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trying to cut out unneeded exercises

Sorry if these questions are a bit noobish but I did searches for the answers and I either couldn’t find them or they contradicted eachother. I’m trying to make a new strength training program sticking to basic compound lifts for martial arts so I’m not really worried about looks.

  1. goodmorings & stiff leg deadlifts. What’s the difference between them? They seem like the same type of move. These are going to be my main move for the hamstrings. Is one better than the other for them? What about the gastroc or soleus? They feel like they work them a little.

  2. calves. Do straight leg calve raises work the soleus or do I need to do bent leg calve raises also?

  3. pec fly. Do they hit anything DB presses don’t hit? I stopped doing them for a few months and the area where my pec meets my delt got a bit smaller (or i’m seeing things) but I tried them again last week at was able to add a lot more weight.

  4. pullups & chinups. How would these be for my only bi work? Also am I imagining that they work my chest a little?

  5. external arm rotator. Do these need to be targeted seperatly or does anything else hit them?

Thanks in advance.

  1. Good mornings and SLDLs will both work the hams, glutes, and erector spinae. You’ll get more upper back involvement with the latter, though. As far as which one is better, it depends on your goals and training status. Calves may be involved, depending on whether or not you plantarflex.

  2. While straight leg calve raises work predominantly the gastroc, the soleus is still active during the movement (whereas the gastroc is actively insufficient during a seated calf raise). If you’re only doing one, choose straight leg.

  3. Nope. Just do your presses if you’re trying to get the most bang for your buck.

  4. Pullups and chinups are fine for your only elbow flexor work; many individuals have made outstanding progress without direct arm work.

  5. I would still incorporate external rotations. They’ll get hit to some degree during cleans, but I’d still use them as a separate entity.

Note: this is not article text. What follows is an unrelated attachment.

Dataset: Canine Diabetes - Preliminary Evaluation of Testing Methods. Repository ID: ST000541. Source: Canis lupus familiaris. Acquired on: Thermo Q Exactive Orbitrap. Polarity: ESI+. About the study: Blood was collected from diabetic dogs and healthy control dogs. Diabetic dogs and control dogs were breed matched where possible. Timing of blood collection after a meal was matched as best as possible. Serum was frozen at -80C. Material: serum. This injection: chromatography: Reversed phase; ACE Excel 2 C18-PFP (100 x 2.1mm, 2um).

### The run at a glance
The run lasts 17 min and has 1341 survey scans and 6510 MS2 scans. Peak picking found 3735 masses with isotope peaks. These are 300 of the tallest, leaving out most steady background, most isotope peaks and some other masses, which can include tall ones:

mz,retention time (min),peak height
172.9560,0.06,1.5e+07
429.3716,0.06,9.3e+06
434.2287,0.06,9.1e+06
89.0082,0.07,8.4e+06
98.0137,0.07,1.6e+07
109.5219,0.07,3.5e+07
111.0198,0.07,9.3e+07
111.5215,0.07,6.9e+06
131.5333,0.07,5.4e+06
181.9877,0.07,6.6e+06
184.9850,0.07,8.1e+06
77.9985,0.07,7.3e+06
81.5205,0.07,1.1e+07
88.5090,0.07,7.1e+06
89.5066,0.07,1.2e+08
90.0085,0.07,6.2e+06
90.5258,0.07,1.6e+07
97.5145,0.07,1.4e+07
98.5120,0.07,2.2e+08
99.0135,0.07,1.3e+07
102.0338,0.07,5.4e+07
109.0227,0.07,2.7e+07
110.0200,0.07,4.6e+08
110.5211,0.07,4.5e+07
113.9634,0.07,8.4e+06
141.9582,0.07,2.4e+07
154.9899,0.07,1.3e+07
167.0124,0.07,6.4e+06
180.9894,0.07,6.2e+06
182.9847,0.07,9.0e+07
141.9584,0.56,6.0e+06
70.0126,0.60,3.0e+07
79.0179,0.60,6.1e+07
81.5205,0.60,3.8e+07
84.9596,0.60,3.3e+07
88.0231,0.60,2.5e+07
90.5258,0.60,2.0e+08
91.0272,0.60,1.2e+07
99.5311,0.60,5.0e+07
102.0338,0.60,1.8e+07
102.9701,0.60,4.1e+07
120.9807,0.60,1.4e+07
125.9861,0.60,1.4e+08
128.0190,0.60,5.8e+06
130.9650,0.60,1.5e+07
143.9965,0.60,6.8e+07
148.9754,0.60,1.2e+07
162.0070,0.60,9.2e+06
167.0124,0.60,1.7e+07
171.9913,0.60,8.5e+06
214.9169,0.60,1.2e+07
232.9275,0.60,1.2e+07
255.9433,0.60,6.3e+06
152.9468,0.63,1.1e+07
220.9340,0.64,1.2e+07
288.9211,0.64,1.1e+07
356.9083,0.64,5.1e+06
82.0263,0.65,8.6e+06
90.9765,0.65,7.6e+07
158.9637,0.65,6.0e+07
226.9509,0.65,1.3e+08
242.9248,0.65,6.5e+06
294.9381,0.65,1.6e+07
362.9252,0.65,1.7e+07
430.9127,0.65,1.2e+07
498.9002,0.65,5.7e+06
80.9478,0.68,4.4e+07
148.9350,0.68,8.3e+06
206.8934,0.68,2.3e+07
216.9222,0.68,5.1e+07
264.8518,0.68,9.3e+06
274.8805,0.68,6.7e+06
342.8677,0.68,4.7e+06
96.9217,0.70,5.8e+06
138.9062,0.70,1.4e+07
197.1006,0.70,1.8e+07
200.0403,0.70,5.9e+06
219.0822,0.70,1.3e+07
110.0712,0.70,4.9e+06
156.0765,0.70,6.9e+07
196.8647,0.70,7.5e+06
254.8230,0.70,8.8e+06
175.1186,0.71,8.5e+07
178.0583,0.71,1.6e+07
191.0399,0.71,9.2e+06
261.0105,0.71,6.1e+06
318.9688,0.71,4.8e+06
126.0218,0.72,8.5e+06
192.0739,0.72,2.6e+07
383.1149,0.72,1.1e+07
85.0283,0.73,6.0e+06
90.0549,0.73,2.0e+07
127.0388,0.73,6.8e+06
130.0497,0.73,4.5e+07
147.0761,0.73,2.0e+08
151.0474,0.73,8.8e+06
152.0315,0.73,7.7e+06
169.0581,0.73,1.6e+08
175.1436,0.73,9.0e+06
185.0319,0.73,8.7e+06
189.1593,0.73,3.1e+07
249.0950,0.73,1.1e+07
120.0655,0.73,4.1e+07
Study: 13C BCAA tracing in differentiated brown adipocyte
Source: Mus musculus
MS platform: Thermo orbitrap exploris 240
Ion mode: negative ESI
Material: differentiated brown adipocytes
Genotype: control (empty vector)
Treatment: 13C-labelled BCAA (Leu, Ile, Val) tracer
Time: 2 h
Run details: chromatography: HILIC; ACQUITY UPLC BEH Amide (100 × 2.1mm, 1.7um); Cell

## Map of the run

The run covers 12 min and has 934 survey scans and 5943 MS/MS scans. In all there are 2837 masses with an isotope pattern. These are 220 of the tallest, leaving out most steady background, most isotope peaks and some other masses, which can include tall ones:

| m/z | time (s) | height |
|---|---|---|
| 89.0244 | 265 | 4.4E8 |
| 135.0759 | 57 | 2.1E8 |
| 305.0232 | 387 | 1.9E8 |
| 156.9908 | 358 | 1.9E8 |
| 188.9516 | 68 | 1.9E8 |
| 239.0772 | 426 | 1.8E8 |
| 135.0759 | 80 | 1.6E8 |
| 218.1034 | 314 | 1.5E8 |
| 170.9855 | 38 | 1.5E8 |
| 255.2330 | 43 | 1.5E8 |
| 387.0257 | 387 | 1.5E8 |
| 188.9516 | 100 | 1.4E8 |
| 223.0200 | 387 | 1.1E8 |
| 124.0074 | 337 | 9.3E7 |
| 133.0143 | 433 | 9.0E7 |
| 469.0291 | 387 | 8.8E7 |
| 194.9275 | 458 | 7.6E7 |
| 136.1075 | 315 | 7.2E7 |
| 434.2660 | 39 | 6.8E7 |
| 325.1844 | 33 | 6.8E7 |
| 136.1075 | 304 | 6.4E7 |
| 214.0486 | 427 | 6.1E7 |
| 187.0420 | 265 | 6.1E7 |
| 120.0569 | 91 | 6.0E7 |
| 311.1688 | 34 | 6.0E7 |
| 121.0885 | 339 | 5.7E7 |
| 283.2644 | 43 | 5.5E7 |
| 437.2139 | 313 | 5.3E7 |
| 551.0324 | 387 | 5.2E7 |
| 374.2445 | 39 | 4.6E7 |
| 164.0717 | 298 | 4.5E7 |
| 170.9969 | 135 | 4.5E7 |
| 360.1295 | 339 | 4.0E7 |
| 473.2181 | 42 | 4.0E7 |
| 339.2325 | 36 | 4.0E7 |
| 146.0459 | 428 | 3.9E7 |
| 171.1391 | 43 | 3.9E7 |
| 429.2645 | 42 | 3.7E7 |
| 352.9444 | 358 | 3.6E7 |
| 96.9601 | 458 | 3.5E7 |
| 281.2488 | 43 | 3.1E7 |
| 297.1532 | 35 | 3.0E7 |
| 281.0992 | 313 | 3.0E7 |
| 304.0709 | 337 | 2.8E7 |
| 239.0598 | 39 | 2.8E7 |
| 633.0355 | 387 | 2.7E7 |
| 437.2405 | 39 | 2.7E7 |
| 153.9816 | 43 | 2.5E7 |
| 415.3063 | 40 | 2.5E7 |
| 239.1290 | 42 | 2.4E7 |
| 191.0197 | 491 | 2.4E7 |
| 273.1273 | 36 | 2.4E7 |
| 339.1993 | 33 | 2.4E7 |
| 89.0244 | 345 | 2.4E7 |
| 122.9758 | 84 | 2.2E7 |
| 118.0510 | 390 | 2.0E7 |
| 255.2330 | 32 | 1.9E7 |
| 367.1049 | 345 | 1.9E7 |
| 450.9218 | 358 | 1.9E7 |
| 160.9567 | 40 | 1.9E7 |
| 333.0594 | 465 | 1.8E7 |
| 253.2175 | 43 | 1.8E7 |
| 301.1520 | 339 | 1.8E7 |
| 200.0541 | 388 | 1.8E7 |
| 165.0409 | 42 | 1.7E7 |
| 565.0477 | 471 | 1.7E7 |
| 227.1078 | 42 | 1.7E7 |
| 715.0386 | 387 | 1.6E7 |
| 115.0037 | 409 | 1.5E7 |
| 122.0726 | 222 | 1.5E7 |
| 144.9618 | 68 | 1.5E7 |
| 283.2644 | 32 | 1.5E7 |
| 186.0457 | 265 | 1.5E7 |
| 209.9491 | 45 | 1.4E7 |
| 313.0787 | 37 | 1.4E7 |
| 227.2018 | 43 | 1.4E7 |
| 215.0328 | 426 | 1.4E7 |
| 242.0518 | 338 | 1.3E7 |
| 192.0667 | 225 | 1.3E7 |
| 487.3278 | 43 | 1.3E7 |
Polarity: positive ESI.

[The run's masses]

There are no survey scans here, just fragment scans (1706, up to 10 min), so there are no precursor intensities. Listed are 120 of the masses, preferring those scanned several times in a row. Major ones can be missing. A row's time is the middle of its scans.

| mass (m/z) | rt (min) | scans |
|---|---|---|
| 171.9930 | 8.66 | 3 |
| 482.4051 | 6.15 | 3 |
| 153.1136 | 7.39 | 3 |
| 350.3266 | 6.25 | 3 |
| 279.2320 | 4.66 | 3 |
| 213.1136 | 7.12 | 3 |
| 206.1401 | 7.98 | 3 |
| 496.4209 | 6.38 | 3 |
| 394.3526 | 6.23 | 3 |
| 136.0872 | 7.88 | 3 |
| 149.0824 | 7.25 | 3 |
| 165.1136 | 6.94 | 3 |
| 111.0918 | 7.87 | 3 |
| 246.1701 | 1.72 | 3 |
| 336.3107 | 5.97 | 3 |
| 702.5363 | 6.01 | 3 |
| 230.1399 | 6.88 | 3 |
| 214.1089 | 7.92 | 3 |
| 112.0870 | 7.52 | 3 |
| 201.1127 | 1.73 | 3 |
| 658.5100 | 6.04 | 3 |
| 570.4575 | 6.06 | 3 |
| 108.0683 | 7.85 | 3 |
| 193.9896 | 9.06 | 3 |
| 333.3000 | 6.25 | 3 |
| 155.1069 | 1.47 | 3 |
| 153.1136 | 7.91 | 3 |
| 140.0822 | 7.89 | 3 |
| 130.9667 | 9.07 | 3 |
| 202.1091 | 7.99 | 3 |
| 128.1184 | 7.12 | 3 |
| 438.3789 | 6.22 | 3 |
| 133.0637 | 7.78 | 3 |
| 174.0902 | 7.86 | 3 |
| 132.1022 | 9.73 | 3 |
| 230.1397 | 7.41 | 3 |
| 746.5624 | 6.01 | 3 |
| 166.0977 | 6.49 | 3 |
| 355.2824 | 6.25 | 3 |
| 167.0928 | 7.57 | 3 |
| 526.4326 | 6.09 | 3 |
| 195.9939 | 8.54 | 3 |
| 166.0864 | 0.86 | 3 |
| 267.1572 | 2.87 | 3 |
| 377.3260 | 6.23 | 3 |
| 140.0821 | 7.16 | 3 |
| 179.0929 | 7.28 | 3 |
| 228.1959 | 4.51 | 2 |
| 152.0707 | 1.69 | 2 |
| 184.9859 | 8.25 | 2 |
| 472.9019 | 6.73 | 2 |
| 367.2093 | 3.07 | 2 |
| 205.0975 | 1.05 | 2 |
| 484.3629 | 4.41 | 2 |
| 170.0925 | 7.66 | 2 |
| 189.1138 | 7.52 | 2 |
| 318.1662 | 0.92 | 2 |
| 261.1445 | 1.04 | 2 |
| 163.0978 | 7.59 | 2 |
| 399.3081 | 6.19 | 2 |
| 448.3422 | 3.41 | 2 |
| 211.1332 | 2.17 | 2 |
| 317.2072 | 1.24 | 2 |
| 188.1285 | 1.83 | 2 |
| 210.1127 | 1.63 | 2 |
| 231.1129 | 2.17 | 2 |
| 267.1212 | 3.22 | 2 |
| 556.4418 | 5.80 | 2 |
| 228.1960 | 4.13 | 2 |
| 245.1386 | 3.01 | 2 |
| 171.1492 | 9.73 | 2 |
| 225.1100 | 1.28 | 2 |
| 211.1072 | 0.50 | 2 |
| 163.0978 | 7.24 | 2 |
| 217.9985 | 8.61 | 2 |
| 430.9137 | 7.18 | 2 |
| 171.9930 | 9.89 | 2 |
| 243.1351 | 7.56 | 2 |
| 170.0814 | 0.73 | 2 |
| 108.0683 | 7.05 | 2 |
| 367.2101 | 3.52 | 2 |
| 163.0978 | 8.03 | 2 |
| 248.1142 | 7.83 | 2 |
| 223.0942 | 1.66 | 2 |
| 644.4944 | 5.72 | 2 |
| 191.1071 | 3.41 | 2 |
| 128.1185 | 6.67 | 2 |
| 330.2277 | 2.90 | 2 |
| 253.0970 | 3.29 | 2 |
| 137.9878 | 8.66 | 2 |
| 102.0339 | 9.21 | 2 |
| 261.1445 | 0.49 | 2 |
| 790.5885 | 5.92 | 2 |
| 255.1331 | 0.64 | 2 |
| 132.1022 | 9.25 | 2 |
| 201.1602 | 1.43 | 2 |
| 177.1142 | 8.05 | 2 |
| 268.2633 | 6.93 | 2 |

Hope this helps.

I think the best bet for a newbie is to pick one of the full body T-mag programs and just do it. You can learn about the “why’s” of it as you go along and catch up on the previous issues. Until then, the pre-written programs will take care of everything. I suggest OVT. Brutal, but effective.

How does one plantar flex during a stiff legged deadlifts or good mornings. Your foot is neutral.

You got some great answers from Eric.
I’d like to ask what type of martial art you’re training for? If it’s a grappling art, your training style should differ from that of a striking art. For example, I’d advise more elbow flexor work for a grappling art than a striking.
TEK, maybe I’m being naive, but wouldn’t OVT be a little much for a newbie?

Thunder,

I’m not sure I understand your question. In practice, a stiff legged (not straight legged) deadlift is essentially a regular deadlift with less knee flexion at the beginning (and thus less knee extension throughout the movement). While knee extension is minimal, it is still occurring. We all know that the plantarflexors become active during the concentric portion of the squat; it’s the same with the deadlift, albeit to a lesser extent.

Plus, one can perform deadlifts with plantarflexion. Alessi has used the Snatch Grip DL + Shrug + Calf Raise movement in a few of his programs.

Again, this all is based on the premise that one is doing stiff, and not straight legged deadlifts.

1.)Try Romanian DLs. It’s like a straight leg DL, but you do not round the back. Push the hips back to initiate the move and stop when the back is flat.

3.)When training for MA, horizontal pressing (bench press) should be a supplement to overhead pressing movements like military press or handstand pushups. Dips are also great. Pec flies suck.

4.)Pull-ups and chinups are awesome exercises. Work these hard and with added weight and you won’t need extra bicep movements.

5.)Good exercise.

That being said, deadlifts, overhead presses, squats, pullups/chins, dips, and all different types of bodyweight movements should be the foundation of your strength training.

Good luck,

Paul